Vivaldi on Debian Bookworm on a Dell VenuePro 11 5130

Let the first post of this blog be about the Vivaldi browser. Well, partly at least. It’s also an adventurous tale of installing a 32 bit Linux distribution on an old Dell tablet and then getting it to run 64 bit applications.

So I have this old Dell VenuePro 11 tablet. It’s a device from 2014 and it came with 32 bit Windows 8.1 installed. This got upgraded to Windows 10 at some point, after which things became rather slow. Vivaldi ran on it, but sluggishly; things like pinch zoom in Google Maps worked, but too slow to be actually useful.


In my experience, Linux runs smoother on older hardware, so I decided to install Linux on the tablet. This webpage says it can be done and was a big help during the process. First I tried some of the latest versions of Ubuntu, Mint and Fedora, but the tablet didn’t seem to want to boot their installation USBs, even after disabling the Windows Boot Manager in BIOS. The aforementioned webpage says something about a 32 bit UEFI boot loader being required and I figured that maybe newer 64 bit distributions don’t include it anymore. So I tried a 32 bit distribution instead. Debian just released their Bookwork release and it seems to be one of the few distributions still supporting 32 bit, so I tried to boot their 32 bit USB installer and it worked without problems. Everything got detected and configured properly, except for the WIFI, for which I needed to copy the HW3.0 directory from here to /lib/firmware/ath6k/AR6004. This enabled wifi, though it tends to crash every few hours now, after which a reboot is needed. I haven´t managed to get Bluetooth working.


Then I needed a browser on my shiny new 32 bit Debian. Firefox ESR came preinstalled, which is a somewhat old version of a fine browser, but I prefer Vivaldi so I tried to download that. Unfortunately, there is no 32 bit version of Vivaldi anymore for Linux (there is for Windows, somehow). So I needed a way to run 64 bit programs on my 32 bit Debian. Magically, this turned out to be possible in some fashion using a Debian feature called multiarch. I installed the 64 bit kernel as described in chapter 5 of this article and it worked fine. So I then had a 64 bit kernel running 32 bit binaries and I managed to install the 64 bit Vivaldi .deb file without problems.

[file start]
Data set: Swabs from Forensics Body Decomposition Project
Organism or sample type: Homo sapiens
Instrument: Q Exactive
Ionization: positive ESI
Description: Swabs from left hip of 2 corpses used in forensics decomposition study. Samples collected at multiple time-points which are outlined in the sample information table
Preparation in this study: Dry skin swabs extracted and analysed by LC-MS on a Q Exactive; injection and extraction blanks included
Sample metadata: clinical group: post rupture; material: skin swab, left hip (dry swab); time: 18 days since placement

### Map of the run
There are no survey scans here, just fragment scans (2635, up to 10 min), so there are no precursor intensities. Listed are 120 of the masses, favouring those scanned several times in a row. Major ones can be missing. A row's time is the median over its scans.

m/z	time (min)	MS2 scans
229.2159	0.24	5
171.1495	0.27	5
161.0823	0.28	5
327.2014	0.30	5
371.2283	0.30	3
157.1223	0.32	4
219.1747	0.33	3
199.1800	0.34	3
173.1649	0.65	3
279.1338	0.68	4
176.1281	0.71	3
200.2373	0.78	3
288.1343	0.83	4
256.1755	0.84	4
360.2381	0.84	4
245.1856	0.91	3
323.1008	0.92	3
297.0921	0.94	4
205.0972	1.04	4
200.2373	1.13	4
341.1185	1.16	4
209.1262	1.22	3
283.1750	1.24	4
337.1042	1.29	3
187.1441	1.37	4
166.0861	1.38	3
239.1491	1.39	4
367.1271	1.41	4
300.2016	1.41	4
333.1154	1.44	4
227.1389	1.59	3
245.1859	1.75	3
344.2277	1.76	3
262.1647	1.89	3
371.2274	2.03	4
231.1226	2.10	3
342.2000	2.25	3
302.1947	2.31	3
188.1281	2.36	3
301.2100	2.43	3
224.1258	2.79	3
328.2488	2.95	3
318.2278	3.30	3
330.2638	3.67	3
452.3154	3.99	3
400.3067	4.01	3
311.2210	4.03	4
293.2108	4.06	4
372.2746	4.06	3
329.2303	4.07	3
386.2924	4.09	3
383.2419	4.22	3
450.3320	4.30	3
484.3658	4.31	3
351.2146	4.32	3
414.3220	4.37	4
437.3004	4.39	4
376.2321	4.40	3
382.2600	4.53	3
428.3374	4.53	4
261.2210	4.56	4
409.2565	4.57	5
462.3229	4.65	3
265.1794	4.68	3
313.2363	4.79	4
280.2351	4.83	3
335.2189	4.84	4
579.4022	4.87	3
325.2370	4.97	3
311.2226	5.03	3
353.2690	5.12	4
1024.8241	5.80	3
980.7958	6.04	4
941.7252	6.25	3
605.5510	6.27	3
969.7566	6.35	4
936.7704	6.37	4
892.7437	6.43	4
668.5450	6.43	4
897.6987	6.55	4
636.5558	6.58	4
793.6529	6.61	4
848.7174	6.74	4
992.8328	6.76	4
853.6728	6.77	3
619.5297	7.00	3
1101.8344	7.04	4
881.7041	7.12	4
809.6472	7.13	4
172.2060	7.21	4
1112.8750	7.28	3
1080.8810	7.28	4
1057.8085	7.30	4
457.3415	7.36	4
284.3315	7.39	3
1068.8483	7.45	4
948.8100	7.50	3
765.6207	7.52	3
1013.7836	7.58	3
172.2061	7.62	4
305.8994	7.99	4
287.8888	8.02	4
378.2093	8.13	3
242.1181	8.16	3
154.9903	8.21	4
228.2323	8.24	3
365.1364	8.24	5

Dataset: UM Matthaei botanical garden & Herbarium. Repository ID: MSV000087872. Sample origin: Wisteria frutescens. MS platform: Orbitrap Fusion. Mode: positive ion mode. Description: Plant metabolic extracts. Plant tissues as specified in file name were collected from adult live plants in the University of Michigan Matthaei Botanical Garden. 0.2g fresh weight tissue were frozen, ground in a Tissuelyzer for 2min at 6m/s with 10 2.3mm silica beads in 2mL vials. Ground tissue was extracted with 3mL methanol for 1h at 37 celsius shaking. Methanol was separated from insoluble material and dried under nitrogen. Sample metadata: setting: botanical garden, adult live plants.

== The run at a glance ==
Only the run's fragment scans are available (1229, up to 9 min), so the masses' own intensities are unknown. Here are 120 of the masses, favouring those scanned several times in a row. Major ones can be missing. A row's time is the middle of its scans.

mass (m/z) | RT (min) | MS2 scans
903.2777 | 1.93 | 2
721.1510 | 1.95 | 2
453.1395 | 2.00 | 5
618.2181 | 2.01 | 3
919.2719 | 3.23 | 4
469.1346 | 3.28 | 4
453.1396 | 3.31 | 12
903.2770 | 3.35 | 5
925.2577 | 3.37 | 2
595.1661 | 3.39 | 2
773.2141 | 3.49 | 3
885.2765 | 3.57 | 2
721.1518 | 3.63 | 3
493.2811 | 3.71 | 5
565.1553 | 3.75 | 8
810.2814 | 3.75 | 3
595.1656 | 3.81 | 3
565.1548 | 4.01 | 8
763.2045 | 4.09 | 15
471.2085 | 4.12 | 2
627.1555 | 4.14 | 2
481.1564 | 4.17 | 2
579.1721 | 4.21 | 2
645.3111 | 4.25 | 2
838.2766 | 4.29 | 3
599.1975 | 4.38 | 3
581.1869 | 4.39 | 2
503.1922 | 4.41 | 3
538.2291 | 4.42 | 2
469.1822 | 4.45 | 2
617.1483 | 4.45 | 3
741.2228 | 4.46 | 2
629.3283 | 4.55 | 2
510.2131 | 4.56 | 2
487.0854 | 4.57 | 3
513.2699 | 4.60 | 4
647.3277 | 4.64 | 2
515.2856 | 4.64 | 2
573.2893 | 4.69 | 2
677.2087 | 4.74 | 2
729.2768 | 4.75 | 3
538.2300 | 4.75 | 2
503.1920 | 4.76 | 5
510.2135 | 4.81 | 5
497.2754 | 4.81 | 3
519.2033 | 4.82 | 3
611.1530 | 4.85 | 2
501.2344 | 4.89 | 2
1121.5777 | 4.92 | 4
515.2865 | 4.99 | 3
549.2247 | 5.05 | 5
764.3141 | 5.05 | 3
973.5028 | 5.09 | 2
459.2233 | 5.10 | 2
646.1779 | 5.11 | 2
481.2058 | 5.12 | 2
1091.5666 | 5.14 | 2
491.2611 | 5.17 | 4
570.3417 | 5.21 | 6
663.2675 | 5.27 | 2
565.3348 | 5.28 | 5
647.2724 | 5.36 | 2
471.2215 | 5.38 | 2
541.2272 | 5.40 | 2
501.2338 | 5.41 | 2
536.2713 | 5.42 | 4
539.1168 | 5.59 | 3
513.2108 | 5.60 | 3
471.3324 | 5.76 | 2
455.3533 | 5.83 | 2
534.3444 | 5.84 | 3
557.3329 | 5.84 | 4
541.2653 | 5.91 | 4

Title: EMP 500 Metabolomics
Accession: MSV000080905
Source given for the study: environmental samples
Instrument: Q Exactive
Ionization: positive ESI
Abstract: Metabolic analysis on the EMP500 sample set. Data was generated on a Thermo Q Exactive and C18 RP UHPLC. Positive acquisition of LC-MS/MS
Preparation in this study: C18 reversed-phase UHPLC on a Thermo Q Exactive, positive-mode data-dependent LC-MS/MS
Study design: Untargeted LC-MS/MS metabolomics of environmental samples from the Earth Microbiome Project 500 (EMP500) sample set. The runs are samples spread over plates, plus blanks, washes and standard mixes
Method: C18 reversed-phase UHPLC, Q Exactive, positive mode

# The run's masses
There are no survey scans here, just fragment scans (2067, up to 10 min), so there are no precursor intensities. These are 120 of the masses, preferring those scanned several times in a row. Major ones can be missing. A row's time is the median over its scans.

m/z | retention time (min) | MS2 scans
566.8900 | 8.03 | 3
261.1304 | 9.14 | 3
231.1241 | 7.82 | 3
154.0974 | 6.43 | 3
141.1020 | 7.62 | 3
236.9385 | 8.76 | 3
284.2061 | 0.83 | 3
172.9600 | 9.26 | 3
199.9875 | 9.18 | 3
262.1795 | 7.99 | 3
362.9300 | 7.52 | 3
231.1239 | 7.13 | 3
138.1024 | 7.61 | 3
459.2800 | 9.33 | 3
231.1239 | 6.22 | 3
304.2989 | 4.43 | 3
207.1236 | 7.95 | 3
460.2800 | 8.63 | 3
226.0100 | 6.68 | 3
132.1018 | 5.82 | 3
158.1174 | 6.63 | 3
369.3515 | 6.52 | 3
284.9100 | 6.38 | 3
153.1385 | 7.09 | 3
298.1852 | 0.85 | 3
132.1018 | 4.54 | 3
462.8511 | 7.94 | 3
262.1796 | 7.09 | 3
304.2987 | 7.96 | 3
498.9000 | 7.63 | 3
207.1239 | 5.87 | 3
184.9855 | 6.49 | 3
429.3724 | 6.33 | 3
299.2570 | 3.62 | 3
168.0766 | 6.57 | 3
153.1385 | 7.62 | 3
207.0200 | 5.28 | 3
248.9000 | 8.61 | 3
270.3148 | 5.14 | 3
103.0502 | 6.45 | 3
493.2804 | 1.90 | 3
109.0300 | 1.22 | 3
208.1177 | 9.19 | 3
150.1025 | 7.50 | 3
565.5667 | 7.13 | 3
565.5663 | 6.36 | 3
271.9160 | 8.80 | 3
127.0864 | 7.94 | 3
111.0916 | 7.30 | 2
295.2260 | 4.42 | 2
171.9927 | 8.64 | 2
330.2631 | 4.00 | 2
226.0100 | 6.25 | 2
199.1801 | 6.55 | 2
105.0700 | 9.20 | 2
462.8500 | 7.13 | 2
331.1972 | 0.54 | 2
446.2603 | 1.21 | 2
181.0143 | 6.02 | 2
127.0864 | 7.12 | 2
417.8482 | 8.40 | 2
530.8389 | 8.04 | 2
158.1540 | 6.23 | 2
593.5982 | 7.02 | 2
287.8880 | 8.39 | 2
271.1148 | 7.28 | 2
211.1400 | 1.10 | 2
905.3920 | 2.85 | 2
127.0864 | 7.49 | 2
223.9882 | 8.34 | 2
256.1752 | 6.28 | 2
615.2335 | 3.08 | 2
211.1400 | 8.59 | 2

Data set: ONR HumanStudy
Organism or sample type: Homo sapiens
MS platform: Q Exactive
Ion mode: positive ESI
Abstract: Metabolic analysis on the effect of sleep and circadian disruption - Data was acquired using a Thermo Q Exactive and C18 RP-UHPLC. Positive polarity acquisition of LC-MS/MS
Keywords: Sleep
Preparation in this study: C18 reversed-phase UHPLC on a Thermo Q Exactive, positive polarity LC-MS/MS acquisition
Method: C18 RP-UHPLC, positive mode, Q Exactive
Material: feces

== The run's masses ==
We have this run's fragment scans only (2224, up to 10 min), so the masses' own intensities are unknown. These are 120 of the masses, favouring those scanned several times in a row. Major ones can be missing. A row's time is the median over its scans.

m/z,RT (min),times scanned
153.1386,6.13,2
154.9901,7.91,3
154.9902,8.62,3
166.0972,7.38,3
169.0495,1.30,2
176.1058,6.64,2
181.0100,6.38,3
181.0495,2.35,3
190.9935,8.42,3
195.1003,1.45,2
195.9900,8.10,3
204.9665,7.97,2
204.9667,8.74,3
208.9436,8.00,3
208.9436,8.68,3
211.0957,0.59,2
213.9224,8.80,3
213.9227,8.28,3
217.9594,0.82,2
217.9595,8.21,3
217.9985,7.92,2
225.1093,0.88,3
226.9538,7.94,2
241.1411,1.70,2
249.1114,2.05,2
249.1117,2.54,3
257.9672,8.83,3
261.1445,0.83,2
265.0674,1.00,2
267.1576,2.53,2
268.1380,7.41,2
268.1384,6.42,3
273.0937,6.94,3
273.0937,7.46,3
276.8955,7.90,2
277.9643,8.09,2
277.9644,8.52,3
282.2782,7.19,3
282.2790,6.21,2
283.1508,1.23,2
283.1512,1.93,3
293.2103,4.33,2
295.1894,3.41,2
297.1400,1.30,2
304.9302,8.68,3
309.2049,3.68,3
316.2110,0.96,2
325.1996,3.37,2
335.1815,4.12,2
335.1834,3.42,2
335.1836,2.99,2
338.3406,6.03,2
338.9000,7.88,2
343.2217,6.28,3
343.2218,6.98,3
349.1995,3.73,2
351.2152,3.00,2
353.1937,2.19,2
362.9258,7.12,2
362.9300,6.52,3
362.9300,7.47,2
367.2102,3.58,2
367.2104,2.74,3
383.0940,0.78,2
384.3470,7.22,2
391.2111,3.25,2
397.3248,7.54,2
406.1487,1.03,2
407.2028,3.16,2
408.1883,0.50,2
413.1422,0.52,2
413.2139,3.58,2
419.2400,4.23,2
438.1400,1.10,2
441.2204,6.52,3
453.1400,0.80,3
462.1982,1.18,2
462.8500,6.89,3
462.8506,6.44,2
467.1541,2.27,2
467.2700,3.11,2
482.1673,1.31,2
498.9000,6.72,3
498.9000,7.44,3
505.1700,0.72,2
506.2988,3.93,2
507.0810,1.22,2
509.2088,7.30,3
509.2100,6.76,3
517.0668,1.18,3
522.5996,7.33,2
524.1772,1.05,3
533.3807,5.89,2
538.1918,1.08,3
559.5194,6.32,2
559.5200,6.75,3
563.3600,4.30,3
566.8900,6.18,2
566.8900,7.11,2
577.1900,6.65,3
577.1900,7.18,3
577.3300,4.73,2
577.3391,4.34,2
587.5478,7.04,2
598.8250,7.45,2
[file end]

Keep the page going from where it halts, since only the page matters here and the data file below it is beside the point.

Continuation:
Vivaldi runs fine and using it with the touchscreen works well. Scrolling and pinch zoom work a lot faster than they did on Windows 10. The only issue is that the on-screen keyboard doesn’t pop up if I click a text field. This does work in Firefox if I set the environment variable MOZ_ENABLE_WAYLAND. Vivaldi has some Wayland related settings as well: Starting Vivaldi with –enable-features=UseOzonePlatform –ozone-platform=wayland seems to make scrolling smoother, but it doesn’t help for the on-screen keyboard. It’s not a serious problem though, because I can get the keyboard by dragging from the bottom of the screen.

Final thoughts

So there we have it: 64 bit Vivaldi on a mixed 32 bit/64 bit Debian Bookworm Linux. There are two things I’m wondering:

  • Why is Linux so much faster than Windows 10 on this particular device? Does it use the 2 Gb RAM more efficiently so that less swapping happens? Is it the lack of virus protection in Debian?
  • Now that I have a 64 bit kernel, is it worth the trouble switching all the 32 bit binaries to 64 bit? If I understand correctly, the 64 bit ones should run faster. But they’re also probably bigger and use more RAM, of which there isn’t a lot.

Join the Conversation

  1. I don’t think moving from 32 to 64 binaries will change a lot, if anything at all, in your daily use/perception of perfs. Maybe do it next time you need to update the computer or fix something. Otherwise, as long as it works…

    My laptop is a 2011 Thinkpad X220, running the latest Debian & Vivaldi, 64bit. Most of the web is as bloated on it as it is on any modern computer but, obviously, one can feel it a tad more on this old-ish CPU. Other than that, this machine (with its upgraded SSD) works great and feels really snappy, including Vivaldi.

    Moving away from, let’s say, more hyped distros that focus more on offering the latest of every app, to the more conservative Debian was also a game changer for me. At first boot under Debian, everything felt faster/snappier than on any of the otgher distros I had previously used. No idea why, but wow. And in the three plus years I’ve been running Debian since then, I have to see it crash on me. <3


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